Voted a hero of Hornets by the Heritage Commitee and one of the all-time Heroes XIII by supporters, it’s fair to say that Cookie’s contribution has been legendary.

Heroic: Cookie centre stage at 2015's All-Time XIII presentation night.

Monday, 2 May 2016

Hornets Dig Deep to Upset Barrow

Barrow 4 - Hornets 18

Typical. You wait 10 years for a win at Barrow, then two come at once. Hornets secured a second win this season at Craven Park in a scrappy penalty-ridden game carved up by a rolling tableau of flare-ups.

That the game produced more penalties than points tells its own story, but while Barrow strove to break up the game’s rhythm, Hornets stuck to the task to produce what little lucid football was on. offer.

Indeed, Hornets received back-to-back penalties in the earliest exchanges to set the tone. On 7 minutes a huge Ben Moores break up the guts of the Barrow defence ended with a penalty for a high-shot. Paul Crook coolly slottting the kick to open the scoring: 0-2.

On 11 minutes tempers boiled over and Ben Moores and Barrow winger Haney were dispatched for ten minutes.

Within two minutes of his return to the field, Haney was yellow carded again for holding down in the tackle, after Dale Bloomfield had won the foot-race to regather a Crooky kick straight from the back of a scrum. Hornets were swift to capitalise on the numerical advantage.

Having forced a drop-out, Hornets shuttled the ball wide to the right where Dale Bloomfield squeezed in by the flag. Crooky off the touchline with the extras and Hornets on-top at 0-8 on the half hour.

Hornets continued to press hard, but progress was difficult as play repeatedly broke down. And it was in a scrappy phase that Hornets were given a penalty bang in front. Crooky happy to oblige, 0-10.

With the half running down Barrow produced their one moment of open play in 80 minutes; quick hands wide for Pitman to score on the hooter. Half-time 4-10.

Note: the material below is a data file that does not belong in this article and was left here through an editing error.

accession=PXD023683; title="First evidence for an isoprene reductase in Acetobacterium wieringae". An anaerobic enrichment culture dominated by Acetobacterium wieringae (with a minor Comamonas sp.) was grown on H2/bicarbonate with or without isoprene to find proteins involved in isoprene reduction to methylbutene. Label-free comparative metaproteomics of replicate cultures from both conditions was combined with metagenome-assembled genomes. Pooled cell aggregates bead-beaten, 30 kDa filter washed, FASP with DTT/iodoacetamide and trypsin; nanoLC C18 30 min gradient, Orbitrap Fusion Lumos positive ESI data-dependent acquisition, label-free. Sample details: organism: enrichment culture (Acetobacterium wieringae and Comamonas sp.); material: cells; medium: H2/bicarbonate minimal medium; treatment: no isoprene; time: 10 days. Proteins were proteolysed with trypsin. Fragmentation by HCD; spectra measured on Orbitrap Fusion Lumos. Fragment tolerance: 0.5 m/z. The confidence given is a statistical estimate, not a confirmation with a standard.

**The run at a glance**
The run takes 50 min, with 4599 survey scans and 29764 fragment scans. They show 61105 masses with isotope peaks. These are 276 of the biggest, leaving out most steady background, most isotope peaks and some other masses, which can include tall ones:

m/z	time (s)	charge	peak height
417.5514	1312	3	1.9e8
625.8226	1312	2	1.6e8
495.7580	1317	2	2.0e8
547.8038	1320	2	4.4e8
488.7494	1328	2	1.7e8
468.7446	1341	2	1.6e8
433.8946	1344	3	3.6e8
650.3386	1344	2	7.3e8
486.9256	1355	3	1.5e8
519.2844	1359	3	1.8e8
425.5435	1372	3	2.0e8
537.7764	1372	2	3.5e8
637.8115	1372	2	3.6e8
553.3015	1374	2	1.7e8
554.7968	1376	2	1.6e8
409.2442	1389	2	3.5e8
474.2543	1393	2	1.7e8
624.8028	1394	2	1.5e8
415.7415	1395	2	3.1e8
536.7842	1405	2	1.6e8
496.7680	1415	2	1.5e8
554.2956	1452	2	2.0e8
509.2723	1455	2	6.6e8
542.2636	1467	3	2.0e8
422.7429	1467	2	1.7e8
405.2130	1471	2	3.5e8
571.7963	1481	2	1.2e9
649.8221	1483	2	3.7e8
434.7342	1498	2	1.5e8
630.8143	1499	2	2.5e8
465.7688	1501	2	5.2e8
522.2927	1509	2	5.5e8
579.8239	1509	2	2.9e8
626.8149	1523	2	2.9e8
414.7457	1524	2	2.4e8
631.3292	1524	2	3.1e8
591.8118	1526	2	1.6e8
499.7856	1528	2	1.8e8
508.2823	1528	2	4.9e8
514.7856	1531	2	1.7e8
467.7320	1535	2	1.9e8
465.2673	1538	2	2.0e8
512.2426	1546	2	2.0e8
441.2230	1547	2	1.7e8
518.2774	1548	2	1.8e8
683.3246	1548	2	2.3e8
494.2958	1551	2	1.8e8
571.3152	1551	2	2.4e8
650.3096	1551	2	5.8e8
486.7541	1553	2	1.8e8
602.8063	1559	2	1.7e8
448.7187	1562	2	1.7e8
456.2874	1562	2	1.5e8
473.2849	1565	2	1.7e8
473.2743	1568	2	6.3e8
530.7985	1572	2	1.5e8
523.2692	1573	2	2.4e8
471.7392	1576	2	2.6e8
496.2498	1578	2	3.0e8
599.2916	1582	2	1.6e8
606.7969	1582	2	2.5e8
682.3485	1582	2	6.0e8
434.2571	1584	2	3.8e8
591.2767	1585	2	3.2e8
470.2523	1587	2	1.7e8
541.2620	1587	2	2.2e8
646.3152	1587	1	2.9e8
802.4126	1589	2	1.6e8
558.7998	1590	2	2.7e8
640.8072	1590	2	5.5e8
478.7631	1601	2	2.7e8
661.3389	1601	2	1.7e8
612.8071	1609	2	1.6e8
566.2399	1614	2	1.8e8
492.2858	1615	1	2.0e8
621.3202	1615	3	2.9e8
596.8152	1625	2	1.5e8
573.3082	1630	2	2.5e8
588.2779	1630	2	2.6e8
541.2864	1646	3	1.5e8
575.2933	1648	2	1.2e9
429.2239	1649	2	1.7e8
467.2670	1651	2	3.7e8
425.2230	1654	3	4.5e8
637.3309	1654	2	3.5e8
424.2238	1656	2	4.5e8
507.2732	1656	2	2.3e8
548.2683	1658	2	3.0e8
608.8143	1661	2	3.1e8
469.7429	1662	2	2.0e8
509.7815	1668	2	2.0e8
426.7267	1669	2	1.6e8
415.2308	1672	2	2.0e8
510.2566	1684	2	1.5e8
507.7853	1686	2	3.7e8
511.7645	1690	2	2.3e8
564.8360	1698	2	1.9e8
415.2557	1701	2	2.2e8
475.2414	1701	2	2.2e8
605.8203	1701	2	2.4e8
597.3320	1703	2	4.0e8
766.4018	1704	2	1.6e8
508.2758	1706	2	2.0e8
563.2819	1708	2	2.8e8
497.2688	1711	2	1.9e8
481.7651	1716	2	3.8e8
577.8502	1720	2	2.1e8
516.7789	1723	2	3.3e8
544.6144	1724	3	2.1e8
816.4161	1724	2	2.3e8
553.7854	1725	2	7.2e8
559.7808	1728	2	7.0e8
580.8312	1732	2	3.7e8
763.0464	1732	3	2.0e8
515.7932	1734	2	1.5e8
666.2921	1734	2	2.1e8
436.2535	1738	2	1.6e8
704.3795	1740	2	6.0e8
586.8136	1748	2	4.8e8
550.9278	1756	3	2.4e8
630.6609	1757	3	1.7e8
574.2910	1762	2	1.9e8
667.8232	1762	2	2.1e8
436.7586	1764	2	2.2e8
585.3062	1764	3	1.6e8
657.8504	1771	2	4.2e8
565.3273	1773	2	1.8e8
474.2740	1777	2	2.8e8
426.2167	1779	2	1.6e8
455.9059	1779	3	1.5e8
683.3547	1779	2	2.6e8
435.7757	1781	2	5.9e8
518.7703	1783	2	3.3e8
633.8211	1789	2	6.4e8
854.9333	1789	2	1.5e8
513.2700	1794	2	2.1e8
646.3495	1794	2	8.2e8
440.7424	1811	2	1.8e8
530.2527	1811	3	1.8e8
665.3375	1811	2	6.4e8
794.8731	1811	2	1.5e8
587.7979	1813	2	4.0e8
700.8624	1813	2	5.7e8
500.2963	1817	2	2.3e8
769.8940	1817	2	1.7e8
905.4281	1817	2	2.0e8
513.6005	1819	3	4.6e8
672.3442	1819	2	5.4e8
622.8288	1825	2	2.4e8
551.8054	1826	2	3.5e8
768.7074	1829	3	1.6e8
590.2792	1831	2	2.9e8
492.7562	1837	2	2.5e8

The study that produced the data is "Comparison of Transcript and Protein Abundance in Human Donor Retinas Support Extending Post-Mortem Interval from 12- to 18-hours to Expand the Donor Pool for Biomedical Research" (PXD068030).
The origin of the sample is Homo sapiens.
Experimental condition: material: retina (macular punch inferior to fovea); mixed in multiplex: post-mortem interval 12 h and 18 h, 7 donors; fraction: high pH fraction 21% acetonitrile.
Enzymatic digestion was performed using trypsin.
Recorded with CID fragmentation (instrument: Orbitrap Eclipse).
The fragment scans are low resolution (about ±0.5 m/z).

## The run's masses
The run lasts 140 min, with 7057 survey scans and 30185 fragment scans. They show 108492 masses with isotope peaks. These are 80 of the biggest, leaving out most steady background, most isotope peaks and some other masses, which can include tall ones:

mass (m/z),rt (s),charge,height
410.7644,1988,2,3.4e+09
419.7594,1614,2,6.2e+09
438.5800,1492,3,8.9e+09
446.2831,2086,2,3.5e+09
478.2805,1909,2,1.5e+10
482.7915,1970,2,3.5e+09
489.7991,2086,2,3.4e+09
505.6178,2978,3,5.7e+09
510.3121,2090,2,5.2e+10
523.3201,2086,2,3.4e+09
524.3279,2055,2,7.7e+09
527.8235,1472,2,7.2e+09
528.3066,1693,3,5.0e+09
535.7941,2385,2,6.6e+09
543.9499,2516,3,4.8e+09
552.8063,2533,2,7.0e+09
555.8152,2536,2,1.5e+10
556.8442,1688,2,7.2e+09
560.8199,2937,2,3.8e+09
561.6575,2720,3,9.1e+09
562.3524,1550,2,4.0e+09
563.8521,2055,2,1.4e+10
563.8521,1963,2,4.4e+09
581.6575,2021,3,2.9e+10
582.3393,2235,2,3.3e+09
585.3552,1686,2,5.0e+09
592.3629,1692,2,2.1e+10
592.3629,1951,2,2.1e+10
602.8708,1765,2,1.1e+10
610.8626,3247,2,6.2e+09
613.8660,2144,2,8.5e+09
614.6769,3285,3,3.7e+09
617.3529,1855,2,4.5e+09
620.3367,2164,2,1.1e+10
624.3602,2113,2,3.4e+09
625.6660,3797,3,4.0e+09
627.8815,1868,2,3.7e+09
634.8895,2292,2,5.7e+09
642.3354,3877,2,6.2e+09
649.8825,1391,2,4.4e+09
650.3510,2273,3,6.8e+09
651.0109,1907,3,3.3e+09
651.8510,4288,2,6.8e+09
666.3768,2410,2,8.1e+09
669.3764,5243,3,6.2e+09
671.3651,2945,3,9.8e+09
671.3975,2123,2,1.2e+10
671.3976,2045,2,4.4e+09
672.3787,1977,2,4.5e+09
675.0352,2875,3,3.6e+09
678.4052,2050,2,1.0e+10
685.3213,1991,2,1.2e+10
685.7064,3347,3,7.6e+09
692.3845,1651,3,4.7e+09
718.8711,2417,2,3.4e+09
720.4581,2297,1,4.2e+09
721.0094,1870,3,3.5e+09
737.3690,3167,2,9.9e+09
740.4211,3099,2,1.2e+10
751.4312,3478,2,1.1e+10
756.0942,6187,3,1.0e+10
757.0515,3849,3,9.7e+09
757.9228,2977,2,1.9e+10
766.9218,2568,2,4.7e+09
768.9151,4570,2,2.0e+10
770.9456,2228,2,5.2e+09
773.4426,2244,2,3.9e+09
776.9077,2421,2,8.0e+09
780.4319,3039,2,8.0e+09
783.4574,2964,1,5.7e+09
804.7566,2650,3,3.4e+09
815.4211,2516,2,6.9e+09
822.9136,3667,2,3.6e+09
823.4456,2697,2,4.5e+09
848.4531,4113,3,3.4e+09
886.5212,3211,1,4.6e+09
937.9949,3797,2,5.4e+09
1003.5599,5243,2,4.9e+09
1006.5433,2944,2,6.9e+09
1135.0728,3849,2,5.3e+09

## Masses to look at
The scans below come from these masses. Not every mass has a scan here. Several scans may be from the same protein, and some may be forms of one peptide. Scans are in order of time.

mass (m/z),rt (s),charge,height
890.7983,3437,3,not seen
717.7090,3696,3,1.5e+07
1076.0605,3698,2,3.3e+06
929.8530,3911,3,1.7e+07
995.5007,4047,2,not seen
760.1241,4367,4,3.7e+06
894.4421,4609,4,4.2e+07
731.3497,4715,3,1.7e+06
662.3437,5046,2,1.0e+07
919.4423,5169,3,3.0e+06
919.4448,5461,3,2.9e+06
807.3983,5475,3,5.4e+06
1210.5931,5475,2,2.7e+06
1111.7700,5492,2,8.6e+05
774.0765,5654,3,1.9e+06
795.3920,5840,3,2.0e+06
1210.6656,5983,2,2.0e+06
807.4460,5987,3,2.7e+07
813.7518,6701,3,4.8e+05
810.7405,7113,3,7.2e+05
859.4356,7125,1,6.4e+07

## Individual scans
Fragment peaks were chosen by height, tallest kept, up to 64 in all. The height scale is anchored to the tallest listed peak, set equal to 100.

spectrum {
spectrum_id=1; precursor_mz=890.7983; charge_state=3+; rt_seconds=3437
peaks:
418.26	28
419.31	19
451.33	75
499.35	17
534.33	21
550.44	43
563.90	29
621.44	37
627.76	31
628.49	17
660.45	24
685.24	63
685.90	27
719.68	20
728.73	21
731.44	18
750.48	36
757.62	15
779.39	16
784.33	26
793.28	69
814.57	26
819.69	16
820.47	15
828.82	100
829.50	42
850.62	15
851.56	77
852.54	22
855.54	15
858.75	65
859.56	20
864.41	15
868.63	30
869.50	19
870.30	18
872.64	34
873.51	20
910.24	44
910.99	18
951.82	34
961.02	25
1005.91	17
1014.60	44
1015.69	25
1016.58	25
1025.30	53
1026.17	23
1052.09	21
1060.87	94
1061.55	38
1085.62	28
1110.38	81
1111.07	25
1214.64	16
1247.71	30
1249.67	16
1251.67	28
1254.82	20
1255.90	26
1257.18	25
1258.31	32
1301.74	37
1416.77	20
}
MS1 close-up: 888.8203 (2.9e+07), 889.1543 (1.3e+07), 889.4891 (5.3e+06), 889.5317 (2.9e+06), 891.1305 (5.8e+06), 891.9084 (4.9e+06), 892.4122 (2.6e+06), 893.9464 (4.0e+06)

The second half followed suit: this time Barrow with seemingly inexplicable penalties; Chris Riley compelled to mop up a kick into the in-goal. Then a Hornets penalty took them upfield where they forced a repeat set. From the ensuing possession a Paul Crook kick ricocheted into the hands of Jono Smith who stepped past defenders to score untouched. Paul Crook the two, Hornets stretching the lead to 4-16.

A misjudgement from Jack Francis saw the kick-off bounce dead, and Barrow seized the momentum: three consecutive sets tested the Hornets defence, but some gutsy resistance ultimately forced an error. Impressive stuff.

On 70 minutes, Paul Crook unzipped the Barrow defence, a clinical break through centre field. And as the Ginger General ended the set with a kick to the corner, he was hit late with a shoulder. Crooky climbed off the floor to bang over the penalty. A flawless five from five; Hornets pretty much home and hosed at 4-18.

Barrow spend the last ten minutes aimlessly hurling themselves onto a Hornets defence that was happy to dump them on their backsides: the game ending with trademark handbags.

In the wash-up, this was an ugly dog of a game: Barrow spectacularly clueless on attack, their half-back Dallimore displaying all the strategic attributes of a card-board cut-out, drawing the ire of the locals around us who branded him ‘clueless’: his side painfully reduced to breaking-up the game to the point of stasis. Conversely, Hornets displayed both graft and craft to find a way round this mire. With robust, resolute defence at the heart of this performance, Hornets were impressively relentless and march-on unbeaten at the top of League 1.